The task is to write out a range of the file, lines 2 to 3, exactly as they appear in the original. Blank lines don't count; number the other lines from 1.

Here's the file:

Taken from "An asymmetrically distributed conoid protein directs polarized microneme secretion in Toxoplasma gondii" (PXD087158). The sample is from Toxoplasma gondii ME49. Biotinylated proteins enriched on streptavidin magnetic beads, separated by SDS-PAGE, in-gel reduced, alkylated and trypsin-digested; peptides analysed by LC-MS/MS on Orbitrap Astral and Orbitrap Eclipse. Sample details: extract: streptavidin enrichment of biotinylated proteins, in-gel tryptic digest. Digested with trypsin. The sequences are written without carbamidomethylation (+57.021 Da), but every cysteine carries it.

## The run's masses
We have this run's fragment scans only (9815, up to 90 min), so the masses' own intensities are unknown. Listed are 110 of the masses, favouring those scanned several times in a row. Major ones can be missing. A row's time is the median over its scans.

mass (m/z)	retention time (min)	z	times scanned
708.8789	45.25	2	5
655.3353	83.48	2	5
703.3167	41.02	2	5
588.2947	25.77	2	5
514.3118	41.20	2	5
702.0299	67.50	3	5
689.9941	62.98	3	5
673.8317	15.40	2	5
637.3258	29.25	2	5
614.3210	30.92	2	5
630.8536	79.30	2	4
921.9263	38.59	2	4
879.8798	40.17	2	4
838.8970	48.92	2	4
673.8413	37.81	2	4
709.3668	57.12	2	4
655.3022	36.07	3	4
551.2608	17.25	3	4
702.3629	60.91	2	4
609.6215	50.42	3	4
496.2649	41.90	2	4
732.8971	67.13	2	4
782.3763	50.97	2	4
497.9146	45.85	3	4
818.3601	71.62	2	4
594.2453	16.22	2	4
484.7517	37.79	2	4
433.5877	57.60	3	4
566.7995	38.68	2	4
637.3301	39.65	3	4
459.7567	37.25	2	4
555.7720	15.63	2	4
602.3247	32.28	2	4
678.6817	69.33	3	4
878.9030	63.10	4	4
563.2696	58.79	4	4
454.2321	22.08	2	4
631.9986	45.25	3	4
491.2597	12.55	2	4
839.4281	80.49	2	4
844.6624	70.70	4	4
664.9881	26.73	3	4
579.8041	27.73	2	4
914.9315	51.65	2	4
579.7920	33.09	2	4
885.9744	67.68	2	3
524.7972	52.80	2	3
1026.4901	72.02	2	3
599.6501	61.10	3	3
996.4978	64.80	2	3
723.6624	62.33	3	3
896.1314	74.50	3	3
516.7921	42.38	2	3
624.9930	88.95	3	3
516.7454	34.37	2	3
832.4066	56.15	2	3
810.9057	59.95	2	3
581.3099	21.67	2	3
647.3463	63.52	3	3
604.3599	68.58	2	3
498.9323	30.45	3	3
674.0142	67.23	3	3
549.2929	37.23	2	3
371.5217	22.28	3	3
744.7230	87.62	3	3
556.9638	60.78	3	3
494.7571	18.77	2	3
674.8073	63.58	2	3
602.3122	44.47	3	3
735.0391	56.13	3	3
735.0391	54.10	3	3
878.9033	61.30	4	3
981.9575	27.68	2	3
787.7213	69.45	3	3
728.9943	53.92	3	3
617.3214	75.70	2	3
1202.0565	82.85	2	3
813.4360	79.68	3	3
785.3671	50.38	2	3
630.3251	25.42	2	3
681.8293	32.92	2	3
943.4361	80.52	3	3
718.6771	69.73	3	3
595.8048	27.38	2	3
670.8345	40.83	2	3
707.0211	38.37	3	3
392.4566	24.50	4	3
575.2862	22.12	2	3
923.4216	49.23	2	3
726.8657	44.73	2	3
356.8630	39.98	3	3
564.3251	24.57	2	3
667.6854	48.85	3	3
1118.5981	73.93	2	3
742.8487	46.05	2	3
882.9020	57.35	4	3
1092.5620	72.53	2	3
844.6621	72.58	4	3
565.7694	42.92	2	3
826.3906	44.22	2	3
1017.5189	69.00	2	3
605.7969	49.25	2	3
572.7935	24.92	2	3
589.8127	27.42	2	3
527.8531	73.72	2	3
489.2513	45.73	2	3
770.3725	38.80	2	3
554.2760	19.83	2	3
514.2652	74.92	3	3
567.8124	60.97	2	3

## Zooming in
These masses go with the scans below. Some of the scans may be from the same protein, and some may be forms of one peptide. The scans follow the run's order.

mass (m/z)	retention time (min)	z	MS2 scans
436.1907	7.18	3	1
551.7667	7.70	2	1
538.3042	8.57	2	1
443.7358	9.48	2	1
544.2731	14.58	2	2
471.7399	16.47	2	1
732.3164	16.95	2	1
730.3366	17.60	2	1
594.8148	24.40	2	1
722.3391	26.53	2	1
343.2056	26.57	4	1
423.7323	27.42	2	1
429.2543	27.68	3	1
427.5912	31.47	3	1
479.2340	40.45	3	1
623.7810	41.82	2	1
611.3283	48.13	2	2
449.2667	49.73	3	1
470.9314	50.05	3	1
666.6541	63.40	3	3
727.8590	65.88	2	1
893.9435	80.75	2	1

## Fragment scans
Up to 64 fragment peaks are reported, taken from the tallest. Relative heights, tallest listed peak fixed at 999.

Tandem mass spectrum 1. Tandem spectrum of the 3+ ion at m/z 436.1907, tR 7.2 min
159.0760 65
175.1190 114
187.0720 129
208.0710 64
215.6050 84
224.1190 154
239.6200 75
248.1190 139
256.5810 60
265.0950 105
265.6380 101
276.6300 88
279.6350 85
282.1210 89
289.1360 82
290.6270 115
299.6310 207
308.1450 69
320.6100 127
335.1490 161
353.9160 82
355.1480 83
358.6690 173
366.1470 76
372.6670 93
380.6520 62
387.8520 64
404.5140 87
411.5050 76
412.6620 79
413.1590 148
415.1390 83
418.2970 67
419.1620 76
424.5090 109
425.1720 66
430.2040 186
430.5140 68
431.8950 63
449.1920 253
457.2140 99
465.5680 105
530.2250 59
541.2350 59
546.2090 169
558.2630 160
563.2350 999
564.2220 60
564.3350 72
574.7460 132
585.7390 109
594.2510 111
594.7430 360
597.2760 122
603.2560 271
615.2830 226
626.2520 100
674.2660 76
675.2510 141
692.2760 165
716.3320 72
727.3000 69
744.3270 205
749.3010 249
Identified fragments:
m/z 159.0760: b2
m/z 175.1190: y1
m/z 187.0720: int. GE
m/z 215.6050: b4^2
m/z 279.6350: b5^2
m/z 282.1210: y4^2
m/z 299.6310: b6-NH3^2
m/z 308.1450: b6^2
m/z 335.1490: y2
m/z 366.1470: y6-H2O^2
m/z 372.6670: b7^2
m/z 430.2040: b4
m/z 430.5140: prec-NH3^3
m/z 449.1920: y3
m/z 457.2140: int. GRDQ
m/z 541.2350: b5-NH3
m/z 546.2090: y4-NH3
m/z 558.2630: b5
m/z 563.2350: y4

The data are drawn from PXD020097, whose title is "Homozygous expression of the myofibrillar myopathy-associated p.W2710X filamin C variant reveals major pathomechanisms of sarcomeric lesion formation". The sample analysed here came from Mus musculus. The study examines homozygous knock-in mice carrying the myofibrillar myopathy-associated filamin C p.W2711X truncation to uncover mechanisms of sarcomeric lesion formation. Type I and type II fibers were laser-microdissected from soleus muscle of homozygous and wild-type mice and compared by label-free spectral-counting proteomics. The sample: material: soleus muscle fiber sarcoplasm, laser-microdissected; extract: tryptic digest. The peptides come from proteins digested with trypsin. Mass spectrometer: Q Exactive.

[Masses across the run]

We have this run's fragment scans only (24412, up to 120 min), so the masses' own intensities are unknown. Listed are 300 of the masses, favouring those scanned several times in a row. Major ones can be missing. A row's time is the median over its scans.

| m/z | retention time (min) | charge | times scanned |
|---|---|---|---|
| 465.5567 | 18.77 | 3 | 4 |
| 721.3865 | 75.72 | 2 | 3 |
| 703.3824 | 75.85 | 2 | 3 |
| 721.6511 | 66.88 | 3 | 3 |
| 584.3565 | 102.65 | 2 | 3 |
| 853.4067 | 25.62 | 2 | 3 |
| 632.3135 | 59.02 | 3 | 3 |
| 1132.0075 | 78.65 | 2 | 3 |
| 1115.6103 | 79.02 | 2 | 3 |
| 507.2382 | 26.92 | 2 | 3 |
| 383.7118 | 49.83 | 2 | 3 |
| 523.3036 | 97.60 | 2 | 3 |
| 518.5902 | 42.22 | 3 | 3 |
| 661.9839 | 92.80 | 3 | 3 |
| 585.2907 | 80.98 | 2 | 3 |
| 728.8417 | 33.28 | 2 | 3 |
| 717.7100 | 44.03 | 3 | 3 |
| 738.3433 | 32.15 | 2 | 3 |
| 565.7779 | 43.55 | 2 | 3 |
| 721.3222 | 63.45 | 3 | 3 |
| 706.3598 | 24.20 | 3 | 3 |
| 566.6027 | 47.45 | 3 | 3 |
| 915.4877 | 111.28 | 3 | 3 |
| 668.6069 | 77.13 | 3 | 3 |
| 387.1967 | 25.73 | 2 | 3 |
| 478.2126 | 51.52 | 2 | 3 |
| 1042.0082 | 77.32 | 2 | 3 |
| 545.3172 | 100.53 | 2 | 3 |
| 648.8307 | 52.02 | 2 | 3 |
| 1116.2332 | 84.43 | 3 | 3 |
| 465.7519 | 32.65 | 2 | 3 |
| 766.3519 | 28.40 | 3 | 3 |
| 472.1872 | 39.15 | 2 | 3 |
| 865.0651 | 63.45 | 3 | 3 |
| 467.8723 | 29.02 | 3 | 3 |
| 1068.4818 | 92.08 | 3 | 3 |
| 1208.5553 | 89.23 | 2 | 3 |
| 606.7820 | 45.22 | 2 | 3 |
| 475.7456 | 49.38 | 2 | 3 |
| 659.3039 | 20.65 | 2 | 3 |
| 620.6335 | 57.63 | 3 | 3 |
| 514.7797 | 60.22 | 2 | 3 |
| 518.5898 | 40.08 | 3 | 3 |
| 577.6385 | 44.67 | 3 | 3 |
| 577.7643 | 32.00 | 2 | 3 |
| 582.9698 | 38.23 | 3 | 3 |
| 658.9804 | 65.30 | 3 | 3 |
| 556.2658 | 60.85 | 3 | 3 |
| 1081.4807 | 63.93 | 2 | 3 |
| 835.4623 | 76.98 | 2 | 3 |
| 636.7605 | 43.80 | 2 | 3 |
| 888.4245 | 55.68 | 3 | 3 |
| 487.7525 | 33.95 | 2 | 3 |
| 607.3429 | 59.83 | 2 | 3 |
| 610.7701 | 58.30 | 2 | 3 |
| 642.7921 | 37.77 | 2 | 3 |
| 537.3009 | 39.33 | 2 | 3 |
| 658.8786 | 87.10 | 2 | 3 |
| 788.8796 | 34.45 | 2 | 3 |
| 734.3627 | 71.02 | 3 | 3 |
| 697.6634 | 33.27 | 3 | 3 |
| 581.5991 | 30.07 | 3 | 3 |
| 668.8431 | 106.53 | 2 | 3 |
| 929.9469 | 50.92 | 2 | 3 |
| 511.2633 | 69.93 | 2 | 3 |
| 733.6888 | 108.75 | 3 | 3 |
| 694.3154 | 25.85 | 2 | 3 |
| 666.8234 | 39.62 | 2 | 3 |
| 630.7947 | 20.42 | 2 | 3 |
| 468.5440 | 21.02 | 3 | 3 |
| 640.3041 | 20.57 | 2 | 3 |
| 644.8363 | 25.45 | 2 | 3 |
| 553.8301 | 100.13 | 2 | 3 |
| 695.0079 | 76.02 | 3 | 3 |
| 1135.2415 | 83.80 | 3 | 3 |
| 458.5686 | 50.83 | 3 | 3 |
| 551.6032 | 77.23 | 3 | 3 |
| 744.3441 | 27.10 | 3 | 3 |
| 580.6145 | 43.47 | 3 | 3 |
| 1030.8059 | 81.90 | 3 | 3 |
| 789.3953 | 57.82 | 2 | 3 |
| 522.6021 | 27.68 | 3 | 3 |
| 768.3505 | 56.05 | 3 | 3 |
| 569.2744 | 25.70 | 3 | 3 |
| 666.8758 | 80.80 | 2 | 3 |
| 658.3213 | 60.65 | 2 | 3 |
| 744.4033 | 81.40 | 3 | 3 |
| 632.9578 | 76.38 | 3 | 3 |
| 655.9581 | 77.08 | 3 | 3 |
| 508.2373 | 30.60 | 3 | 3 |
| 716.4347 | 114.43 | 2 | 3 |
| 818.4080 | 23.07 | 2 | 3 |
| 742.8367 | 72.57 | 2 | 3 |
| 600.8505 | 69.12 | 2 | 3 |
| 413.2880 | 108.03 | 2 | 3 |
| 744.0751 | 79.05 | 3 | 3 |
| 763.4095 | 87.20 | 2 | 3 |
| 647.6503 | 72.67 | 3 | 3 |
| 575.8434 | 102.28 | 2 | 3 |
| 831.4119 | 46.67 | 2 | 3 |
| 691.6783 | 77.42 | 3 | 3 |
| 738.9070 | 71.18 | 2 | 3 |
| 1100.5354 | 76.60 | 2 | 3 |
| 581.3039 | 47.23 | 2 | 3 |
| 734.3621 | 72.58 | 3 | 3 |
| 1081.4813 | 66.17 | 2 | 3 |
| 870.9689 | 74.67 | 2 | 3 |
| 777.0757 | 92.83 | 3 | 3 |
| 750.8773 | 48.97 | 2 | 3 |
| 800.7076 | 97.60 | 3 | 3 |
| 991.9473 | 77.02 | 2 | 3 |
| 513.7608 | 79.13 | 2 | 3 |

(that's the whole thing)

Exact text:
## The run's masses
We have this run's fragment scans only (9815, up to 90 min), so the masses' own intensities are unknown. Listed are 110 of the masses, favouring those scanned several times in a row. Major ones can be missing. A row's time is the median over its scans.